Flooding and Family Memories

(This story does not appear in When the River Rose.)

When Irene struck Waterbury, my wife Cathy and I were driving home from Minerva, Wisconsin. We had just attended the 40th wedding anniversary of my brother, Sid, and his wife, Cheryl. We were in touch with family and friends by cell phone and were aware of the flooding at our home at 21 Elm Street, which sits at the end of Elm Street and looks down Randall Street. Our daughter, Karen, and her husband, Todd Pudvar, made two trips to the house, one by kayak, to move many items upstairs. We were very thankful that they were able to save family albums and historical postcards. The flood waters came and left during the night, rising to a level of 29 inches on the first floor.

Family and friends had already removed much of the furniture and debris along with plaster and lath by the time we arrived home Monday night. The process of drying the interior and replacing the foundation continued over the next few weeks.

A couple of weeks in, my brother Sid drove out from his home in Watertown, Wisconsin to help with the work of restoring the house. For a week I worked with our son Steven, son-in-law Todd, and my brothers, Sid and Ray, restoring floors, removing siding, installing windows and doors. It was a great time working together sharing stories and seeing first hand the skill and dedication to the task.

Cathy and I are temporarily living with Karen and Todd, who own the old Flanders family home at 65 North Main Street. I tell folks I’m back in my old room, but the rules are different! Sid also stayed with us while he was here. It was like old times when we were growing up and living in that house and walking to school. The highlight of the week was on Thursday night when Karen and Todd hosted a family gathering. Cathy prepared a meal that was enjoyed by Ray and his wife Eloise, Sid, Karen and Todd, and family friend, Jan Gendreau, who had spent many hours cleaning at the house. Many wonderful stories of the times growing up together in the house at North Main Street were shared, resulting in much laughter!

We are ever thankful for the faithful help of family and friends and for the memories that will long be remembered, thanks to Irene, who created the opportunity for us to be together and to work together.

- Skip Flanders, assisted by Jan Gendreau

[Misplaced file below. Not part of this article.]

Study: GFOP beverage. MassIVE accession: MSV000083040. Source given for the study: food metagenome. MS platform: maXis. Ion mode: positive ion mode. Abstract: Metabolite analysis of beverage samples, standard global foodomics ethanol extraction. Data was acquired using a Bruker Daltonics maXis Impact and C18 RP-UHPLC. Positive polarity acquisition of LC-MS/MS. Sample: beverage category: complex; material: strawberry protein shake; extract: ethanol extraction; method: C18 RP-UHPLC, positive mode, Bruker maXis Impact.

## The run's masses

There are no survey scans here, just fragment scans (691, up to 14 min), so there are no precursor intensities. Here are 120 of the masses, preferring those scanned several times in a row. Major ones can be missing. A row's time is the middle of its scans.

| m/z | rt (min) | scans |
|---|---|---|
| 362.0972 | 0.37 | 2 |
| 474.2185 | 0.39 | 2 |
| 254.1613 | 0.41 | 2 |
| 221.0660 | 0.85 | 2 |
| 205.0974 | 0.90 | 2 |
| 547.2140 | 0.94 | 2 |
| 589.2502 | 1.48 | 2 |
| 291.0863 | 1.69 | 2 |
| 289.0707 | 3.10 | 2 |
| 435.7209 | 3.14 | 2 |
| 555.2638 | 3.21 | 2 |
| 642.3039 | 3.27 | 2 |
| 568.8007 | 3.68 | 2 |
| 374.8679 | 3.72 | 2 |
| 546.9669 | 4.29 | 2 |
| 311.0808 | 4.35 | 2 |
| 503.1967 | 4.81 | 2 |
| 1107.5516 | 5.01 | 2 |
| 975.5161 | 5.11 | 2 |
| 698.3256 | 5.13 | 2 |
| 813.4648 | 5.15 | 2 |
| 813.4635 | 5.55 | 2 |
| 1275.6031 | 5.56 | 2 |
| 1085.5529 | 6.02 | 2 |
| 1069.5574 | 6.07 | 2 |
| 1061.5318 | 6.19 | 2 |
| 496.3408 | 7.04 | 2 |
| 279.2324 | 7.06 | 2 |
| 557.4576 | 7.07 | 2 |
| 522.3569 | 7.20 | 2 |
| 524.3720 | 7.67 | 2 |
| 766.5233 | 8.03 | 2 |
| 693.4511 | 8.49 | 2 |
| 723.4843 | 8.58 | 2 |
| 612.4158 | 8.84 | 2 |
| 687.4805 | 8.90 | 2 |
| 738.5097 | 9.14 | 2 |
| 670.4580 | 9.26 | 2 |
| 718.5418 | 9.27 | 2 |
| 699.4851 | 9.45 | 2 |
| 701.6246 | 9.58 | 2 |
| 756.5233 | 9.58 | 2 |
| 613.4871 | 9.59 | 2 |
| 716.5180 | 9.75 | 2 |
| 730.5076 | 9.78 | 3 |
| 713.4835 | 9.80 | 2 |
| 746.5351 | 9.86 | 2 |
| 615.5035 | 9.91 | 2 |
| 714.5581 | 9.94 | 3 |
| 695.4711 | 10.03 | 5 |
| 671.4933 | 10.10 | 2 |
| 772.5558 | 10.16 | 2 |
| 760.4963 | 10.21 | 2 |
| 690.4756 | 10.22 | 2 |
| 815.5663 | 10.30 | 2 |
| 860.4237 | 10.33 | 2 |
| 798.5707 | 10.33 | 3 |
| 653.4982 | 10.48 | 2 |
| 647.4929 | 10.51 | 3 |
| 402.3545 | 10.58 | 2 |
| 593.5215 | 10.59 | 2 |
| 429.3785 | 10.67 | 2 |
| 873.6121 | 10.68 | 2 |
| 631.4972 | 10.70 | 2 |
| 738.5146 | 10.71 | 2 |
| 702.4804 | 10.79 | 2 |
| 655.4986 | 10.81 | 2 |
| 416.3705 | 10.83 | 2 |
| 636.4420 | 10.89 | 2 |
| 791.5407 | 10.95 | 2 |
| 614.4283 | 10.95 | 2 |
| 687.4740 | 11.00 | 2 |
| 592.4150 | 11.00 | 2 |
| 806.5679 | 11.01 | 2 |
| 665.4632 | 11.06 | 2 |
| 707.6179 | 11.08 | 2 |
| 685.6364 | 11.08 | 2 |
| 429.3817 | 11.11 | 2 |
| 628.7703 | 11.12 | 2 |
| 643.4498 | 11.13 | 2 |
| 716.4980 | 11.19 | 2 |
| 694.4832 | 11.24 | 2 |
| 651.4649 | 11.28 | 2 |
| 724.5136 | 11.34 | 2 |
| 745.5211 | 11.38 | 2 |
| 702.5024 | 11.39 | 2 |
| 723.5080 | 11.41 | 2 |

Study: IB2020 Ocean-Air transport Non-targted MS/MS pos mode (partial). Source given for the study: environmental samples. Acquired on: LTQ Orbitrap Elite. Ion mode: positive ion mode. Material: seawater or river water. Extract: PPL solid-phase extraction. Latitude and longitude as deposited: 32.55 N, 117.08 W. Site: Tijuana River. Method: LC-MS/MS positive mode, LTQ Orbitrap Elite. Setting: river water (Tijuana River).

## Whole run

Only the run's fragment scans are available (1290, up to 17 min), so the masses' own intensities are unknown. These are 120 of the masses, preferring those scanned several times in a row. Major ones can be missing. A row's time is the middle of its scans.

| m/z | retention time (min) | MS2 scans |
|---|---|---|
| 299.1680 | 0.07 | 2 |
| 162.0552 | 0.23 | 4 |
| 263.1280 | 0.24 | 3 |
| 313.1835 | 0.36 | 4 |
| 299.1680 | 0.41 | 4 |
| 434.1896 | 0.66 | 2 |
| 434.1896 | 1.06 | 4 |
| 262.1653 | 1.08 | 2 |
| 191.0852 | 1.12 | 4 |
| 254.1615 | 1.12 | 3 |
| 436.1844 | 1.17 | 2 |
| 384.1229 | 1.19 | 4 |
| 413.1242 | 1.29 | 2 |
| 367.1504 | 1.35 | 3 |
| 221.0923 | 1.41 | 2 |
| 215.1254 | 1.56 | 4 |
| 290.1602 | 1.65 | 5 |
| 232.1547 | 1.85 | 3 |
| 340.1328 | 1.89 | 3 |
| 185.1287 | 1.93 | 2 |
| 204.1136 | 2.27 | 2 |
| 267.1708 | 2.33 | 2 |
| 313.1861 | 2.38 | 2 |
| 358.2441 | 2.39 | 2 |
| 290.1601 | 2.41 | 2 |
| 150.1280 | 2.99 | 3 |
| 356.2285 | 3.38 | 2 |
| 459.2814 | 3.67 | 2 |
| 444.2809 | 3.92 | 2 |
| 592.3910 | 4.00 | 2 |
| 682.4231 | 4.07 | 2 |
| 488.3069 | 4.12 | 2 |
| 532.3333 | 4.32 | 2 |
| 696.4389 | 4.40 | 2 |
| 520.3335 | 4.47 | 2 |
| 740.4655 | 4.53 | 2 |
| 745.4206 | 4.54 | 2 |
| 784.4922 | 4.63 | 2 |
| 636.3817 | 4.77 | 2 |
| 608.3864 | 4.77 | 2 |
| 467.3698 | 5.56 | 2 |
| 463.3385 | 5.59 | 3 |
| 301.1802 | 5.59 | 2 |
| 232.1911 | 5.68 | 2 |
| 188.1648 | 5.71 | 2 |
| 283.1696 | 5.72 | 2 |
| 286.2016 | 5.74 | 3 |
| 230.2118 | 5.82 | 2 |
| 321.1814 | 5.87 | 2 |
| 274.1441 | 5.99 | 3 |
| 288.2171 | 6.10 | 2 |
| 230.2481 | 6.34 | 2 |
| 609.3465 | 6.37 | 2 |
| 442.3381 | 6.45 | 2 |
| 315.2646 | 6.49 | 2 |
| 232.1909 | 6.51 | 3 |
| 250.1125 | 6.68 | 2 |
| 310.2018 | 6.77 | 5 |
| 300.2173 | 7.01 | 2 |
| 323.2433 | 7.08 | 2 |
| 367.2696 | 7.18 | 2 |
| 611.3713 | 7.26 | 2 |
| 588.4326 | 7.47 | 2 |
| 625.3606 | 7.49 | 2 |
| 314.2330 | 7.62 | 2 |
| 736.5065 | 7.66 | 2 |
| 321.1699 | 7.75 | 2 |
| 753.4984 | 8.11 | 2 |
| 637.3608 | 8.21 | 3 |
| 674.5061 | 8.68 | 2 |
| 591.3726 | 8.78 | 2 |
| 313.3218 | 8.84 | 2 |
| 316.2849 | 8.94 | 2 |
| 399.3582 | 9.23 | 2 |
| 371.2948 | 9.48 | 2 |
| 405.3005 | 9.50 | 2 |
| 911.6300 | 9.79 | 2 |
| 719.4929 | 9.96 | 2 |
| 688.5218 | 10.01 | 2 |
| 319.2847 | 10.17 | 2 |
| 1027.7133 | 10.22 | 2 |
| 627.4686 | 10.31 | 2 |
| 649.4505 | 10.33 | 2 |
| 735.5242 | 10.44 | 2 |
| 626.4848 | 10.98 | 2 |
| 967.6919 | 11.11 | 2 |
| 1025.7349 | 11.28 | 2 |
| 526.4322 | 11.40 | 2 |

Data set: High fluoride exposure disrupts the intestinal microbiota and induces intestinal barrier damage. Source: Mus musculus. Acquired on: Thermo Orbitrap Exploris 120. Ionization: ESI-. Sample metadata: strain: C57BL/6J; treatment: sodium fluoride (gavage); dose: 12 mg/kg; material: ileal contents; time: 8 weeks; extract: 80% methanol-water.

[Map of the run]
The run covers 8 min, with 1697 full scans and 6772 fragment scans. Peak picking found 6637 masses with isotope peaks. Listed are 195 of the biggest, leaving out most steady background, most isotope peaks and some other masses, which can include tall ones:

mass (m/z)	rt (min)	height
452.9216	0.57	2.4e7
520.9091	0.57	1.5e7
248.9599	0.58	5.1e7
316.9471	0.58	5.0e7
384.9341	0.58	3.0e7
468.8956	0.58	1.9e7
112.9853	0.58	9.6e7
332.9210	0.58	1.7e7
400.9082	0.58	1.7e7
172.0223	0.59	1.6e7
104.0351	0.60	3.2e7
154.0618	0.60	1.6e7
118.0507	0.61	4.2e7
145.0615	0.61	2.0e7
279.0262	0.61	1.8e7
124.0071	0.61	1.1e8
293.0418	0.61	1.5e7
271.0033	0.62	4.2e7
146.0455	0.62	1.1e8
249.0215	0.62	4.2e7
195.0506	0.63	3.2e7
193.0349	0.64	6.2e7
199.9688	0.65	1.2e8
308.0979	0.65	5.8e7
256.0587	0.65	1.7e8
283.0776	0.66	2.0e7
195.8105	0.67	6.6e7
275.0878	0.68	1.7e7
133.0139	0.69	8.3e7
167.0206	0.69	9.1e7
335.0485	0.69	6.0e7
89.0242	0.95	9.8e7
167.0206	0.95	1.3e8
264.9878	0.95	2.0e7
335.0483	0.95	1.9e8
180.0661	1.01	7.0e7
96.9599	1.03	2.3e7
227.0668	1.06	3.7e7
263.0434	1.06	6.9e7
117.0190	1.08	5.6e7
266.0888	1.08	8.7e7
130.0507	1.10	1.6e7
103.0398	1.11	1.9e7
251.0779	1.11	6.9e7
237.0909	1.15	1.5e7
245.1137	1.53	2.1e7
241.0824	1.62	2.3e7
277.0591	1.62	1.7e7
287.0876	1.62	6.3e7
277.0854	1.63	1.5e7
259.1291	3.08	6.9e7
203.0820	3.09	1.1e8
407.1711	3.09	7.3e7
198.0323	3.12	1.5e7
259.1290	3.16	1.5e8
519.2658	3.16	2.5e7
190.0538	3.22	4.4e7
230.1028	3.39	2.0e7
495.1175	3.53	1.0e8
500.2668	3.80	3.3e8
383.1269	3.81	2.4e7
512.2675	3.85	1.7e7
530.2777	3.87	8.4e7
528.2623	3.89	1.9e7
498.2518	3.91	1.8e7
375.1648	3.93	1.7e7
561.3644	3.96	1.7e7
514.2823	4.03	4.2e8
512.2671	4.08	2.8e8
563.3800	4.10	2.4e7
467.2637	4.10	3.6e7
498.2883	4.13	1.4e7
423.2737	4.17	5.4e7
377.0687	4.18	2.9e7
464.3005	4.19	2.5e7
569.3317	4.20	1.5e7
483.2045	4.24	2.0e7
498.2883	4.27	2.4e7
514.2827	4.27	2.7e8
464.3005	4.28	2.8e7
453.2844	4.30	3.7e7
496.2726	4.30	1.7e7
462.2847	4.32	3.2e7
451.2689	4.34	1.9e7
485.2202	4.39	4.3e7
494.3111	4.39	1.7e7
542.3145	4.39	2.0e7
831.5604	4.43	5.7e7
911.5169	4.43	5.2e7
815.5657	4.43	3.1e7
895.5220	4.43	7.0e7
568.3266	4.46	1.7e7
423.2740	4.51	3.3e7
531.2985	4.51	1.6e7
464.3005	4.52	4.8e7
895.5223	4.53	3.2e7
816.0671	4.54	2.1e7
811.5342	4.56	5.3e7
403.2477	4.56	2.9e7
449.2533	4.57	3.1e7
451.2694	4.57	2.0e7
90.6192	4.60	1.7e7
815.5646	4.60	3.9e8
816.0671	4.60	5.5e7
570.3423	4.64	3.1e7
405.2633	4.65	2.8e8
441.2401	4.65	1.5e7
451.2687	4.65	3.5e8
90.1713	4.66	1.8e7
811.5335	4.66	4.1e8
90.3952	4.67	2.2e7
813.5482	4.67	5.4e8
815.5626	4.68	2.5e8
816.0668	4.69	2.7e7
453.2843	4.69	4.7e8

“Come Right Away”

(This story does not appear in When the River Rose.)

I went to work the morning after the flood! We had been evacuated and stayed the night with our friends April and Zach Taylor on Perry Hill. I woke up early the next morning, and with little comprehension of what had just happened, swung down into the village on my way to work.

I saw Tom Stevens and Don Schneider, and a bunch of other folks I know, plus lots of media players, all standing near the Alchemist. They were gazing down Elm Street, which was still filled with water. I asked someone how Randall Street had fared and was told the Drakes had three feet of water in their first floor, which is on about the same level as my house. I had no idea what to do with that information, so I got back in my car and drove up to Fletcher Allen Health Care, where I was on a rotation in the Emergency Department. On the way I passed Bolton Flats, which was still filled with flood water, and the Richmond Park and Ride lot, which was also still flooded and had cars all jumbled up on top of each other.

I called my husband Steve then, knowing that he had been on his way to check on the house. I still thought we might just have some water in our basement, which had previously remained dry even during the heaviest of rainstorms.

I don’t know what I was thinking! He had just arrived at the house and all he could say was that it was really bad. A bit later he called me back and told me to come home right away. So I walked into the ED and told them I had to go home, which I did. Looking back, I just don’t understand why I behaved in such an illogical manner. It all seemed so unreal.

- Amy Odefey

Saving Patients in the Vermont State Hospital

(This story appears in When the River Rose.)

I was working at the Vermont State Hospital the night of the flood. It was about 8 p.m. when the emergency pagers went off and we received word that the water was rapidly rising outside. As we began to move patients from the basement rehab unit to the first floor, I looked out of a ground-level window to see it covered by water. Now I realized just how bad it was outside.

We managed to get the patients upstairs, then three of us went back to retrieve their mattresses. We stacked as many mattresses as we could on a dolly and sent them up in the elevator. I vividly remember carrying two mattresses, one under each arm, and looking left down a hallway to see a wave of water rolling toward me. Then I realized my feet were wet, and when I looked down and to my right I could see water pooling around my feet. It was coming from the area we had just cleared of mattresses.

We had just unloaded the elevator when the power went out. The generators kicked in only to fail 20 minutes later, leaving us with only a few flashlights to light the way for the rest of the night. By that time, the entire rehab unit was completely under water. Because the evacuation of patients happened so quickly we were unable to save any of the personal belongings of the patients. They lost everything they had. Through all this commotion, the patients remained very calm and cooperative with the staff.

- Jess Benway, N. Moretown